The main story of the novel is about Grace Cleave going on a weekend trip to visit the Thirkettle family, husband and wife and two children.  She doesn’t want to go, but she can’t get out of it.  Nothing important happens, but just being around people is a high-wire act for Grace.  She constantly watches every word she says.  Children are almost too much for her.  Every chance she gets she retreats to her room.  In her room she escapes to her memories of her early years in New Zealand.  For me these reminiscences of New Zealand are the weakest part of the novel.   It’s probably somewhat brutish of me, but the parts of the novel that most interested me were her interactions with other people, painful as they are.

So far I’ve read three books by Janet Frame including her autobiography “An Angel at my Table” and another novel, “Faces in the Water”.  I consider “”Towards Another Summer” a worthy addition to the Janet Frame library, because it is so personal, honest, and painful.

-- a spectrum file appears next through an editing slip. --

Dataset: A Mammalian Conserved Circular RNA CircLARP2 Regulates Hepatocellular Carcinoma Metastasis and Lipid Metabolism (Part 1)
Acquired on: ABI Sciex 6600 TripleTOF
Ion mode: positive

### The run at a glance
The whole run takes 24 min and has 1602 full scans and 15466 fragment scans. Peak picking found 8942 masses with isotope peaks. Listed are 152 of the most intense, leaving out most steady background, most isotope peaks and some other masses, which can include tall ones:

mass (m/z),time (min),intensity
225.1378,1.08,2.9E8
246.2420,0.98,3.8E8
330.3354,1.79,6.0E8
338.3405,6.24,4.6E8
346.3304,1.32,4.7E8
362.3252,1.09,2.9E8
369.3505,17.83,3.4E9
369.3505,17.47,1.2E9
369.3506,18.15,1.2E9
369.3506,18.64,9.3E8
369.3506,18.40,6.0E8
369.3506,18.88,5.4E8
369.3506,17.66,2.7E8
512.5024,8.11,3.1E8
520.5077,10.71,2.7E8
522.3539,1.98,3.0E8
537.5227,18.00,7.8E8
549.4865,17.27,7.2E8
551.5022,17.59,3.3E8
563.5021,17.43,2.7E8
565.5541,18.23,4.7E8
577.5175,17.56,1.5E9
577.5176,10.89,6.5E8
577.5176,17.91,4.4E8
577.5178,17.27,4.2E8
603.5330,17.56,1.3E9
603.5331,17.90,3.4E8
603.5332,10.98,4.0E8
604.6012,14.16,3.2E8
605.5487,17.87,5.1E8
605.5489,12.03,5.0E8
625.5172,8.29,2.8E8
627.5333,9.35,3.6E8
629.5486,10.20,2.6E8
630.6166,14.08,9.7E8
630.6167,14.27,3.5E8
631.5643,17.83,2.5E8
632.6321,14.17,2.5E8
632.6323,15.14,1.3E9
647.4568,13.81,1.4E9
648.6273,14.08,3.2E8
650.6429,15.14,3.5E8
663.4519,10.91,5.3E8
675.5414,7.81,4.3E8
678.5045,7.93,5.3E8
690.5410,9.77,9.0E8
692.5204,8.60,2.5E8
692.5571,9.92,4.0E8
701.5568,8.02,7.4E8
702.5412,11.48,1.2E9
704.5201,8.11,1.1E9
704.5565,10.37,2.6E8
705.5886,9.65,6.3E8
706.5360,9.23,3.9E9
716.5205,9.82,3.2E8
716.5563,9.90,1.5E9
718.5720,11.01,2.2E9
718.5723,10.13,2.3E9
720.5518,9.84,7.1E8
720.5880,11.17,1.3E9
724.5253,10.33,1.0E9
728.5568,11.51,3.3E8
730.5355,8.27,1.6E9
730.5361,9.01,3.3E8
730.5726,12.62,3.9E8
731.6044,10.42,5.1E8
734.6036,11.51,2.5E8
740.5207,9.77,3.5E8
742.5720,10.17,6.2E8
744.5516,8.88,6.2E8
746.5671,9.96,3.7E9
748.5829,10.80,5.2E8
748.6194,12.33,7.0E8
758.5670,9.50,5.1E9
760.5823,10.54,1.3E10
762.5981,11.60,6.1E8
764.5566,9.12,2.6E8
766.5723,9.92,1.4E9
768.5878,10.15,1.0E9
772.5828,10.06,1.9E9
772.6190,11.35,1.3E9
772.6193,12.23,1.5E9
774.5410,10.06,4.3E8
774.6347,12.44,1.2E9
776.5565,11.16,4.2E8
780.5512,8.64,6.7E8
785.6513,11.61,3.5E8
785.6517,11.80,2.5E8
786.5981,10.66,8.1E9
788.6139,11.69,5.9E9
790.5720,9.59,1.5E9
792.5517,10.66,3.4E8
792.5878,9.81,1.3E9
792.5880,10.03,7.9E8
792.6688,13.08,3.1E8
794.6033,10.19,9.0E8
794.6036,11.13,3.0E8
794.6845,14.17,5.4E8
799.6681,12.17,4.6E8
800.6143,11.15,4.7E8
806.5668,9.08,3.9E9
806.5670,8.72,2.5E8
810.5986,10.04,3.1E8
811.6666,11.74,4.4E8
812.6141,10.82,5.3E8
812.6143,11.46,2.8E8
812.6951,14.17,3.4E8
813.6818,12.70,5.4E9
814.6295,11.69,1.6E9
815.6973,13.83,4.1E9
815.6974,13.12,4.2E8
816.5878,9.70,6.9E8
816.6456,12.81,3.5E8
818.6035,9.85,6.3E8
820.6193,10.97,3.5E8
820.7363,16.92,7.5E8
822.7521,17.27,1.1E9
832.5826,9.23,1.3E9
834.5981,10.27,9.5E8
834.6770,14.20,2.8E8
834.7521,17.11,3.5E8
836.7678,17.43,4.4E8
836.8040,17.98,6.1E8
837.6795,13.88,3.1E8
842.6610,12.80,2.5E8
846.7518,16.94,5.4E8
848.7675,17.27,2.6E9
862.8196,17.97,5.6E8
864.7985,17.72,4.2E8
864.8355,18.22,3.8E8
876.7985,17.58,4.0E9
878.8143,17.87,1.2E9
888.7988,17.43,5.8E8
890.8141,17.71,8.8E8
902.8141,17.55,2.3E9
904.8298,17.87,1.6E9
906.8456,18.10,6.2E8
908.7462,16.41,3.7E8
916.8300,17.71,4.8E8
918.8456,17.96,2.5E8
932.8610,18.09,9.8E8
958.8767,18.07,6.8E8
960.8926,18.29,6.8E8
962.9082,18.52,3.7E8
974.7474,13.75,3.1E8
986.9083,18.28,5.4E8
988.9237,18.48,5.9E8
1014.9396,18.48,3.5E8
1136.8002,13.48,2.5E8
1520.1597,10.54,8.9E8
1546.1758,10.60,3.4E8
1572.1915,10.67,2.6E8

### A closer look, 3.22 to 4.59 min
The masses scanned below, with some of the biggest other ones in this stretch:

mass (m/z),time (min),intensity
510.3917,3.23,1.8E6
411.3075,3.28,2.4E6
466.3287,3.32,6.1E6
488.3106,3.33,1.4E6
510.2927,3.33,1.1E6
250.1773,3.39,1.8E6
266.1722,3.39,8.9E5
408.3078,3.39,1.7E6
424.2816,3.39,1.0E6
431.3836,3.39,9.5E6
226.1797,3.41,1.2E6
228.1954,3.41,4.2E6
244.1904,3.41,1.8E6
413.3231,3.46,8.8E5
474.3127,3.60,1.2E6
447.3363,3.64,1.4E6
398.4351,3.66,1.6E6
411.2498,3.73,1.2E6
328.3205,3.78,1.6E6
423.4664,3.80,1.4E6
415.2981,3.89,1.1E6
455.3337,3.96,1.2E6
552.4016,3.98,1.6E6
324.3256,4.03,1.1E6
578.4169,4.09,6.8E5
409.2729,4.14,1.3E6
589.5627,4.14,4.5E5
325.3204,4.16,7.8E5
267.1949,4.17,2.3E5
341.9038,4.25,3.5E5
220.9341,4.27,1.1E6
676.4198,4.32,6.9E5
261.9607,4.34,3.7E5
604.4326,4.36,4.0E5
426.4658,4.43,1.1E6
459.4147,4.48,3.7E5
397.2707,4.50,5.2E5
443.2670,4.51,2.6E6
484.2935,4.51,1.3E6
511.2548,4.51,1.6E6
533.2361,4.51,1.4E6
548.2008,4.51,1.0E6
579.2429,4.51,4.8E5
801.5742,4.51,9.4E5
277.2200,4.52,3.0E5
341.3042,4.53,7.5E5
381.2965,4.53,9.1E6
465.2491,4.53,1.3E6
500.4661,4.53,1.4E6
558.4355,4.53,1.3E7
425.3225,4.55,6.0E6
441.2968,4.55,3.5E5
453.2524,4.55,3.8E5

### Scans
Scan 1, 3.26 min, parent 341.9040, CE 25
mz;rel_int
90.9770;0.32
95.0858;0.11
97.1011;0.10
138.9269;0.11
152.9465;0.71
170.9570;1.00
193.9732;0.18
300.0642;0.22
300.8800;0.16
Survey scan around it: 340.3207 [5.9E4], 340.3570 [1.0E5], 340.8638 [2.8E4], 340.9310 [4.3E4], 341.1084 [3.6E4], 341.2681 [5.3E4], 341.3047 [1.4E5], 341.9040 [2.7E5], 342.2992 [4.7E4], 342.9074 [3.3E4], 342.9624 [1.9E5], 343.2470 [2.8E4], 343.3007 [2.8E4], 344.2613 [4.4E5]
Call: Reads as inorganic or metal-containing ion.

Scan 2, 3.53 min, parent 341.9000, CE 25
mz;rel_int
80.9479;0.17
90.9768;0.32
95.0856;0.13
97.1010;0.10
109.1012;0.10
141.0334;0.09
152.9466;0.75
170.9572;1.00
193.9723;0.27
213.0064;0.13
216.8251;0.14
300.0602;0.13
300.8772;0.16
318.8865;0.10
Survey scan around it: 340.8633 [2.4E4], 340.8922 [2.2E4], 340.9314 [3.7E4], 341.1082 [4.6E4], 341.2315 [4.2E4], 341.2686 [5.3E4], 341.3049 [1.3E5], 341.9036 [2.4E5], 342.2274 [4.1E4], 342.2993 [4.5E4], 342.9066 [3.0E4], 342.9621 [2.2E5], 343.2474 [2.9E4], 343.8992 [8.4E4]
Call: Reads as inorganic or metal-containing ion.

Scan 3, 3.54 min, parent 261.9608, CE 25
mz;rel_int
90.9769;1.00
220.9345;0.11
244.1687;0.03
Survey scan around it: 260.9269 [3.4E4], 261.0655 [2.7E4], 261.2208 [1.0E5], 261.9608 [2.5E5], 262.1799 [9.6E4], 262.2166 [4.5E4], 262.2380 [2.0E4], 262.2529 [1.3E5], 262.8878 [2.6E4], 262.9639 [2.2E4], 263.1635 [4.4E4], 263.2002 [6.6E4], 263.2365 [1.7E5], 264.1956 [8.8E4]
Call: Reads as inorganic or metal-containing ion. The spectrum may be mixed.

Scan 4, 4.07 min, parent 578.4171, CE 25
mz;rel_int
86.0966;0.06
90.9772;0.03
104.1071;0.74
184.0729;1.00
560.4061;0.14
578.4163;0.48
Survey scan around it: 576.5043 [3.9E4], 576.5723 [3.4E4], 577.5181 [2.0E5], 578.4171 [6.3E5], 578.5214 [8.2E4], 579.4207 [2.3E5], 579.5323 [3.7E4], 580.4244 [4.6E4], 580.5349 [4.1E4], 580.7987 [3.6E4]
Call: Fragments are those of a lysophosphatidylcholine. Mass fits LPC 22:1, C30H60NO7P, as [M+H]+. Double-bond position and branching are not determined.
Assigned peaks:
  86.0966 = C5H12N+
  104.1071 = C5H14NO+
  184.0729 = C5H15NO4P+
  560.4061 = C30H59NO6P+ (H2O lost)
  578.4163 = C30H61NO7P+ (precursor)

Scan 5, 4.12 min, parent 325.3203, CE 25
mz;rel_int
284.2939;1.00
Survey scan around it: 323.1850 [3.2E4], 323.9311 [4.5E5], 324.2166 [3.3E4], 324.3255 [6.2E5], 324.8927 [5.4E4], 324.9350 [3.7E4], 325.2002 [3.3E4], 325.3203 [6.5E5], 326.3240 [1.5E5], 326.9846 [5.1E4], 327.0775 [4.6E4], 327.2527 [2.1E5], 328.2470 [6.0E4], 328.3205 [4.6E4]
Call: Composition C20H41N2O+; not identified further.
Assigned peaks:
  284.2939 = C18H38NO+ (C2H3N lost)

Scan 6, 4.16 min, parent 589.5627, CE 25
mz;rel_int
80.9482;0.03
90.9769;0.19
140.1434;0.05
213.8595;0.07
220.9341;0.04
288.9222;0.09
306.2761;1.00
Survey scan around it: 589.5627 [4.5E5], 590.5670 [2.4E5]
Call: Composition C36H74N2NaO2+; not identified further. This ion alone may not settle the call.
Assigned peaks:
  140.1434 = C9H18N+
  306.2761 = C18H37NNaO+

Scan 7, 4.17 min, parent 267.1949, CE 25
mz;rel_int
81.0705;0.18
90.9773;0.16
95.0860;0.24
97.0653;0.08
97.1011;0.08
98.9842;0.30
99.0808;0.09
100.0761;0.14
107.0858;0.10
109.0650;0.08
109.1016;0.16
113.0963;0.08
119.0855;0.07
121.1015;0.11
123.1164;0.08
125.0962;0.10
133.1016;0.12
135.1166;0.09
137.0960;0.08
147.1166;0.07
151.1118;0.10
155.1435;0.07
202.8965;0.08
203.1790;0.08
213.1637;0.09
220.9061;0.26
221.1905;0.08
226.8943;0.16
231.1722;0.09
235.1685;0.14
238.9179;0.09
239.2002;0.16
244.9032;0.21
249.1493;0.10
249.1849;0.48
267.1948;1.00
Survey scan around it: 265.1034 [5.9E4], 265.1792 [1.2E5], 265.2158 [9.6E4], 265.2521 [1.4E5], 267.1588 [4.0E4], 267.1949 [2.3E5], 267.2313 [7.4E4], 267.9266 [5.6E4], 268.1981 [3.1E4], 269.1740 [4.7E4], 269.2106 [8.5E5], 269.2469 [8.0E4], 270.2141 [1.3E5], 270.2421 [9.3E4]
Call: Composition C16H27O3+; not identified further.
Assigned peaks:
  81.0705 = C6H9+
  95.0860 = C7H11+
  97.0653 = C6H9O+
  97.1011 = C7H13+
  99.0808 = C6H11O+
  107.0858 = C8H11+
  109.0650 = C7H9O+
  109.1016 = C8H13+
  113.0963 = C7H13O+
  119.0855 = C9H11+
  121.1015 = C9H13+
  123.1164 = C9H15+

To find out more about Janet Frame, go to the dovegreyreader interviews with her niece Pamela Gordon at dovegreyreader asks…Janet Frame  and  dovegreyreader asks…Janet Frame Some More  and dovegreyreader asks…Janet Frame Even More   and Mona Minim and the Smell of the Sun.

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10 responses to this post.

  1. Oh good one Tony. I’m embarrassed to say that I’ve only read one by her and that is Living in the Maniototo. I’ve seen Angel at my table. These two experiences have made me want to read more but so far I haven’t managed it. You’ve just reminded me that I should EXCEPT part of me wants to read Living in the Maniototo again!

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  2. Hi WhisperingGums,
    I’m happy you found this post, because I posted it 12 hours before I intended, accidentally hitting the Publish key instead of the Save Draft key.
    I made an exception of my fiction-only rule for ‘Angel at my Table’. As I’m sure you know, this is her autobiography about her eight years in psychiatric hospitals including the Seacliff Lunatic Asylum. That autobiography is stronger than most fiction. I got the idea to read ‘Towards Another Summer’ from dovegreyreader’s recent interviews with her niece.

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    • Ah, yes, I have done that too. Slippery fingers eh?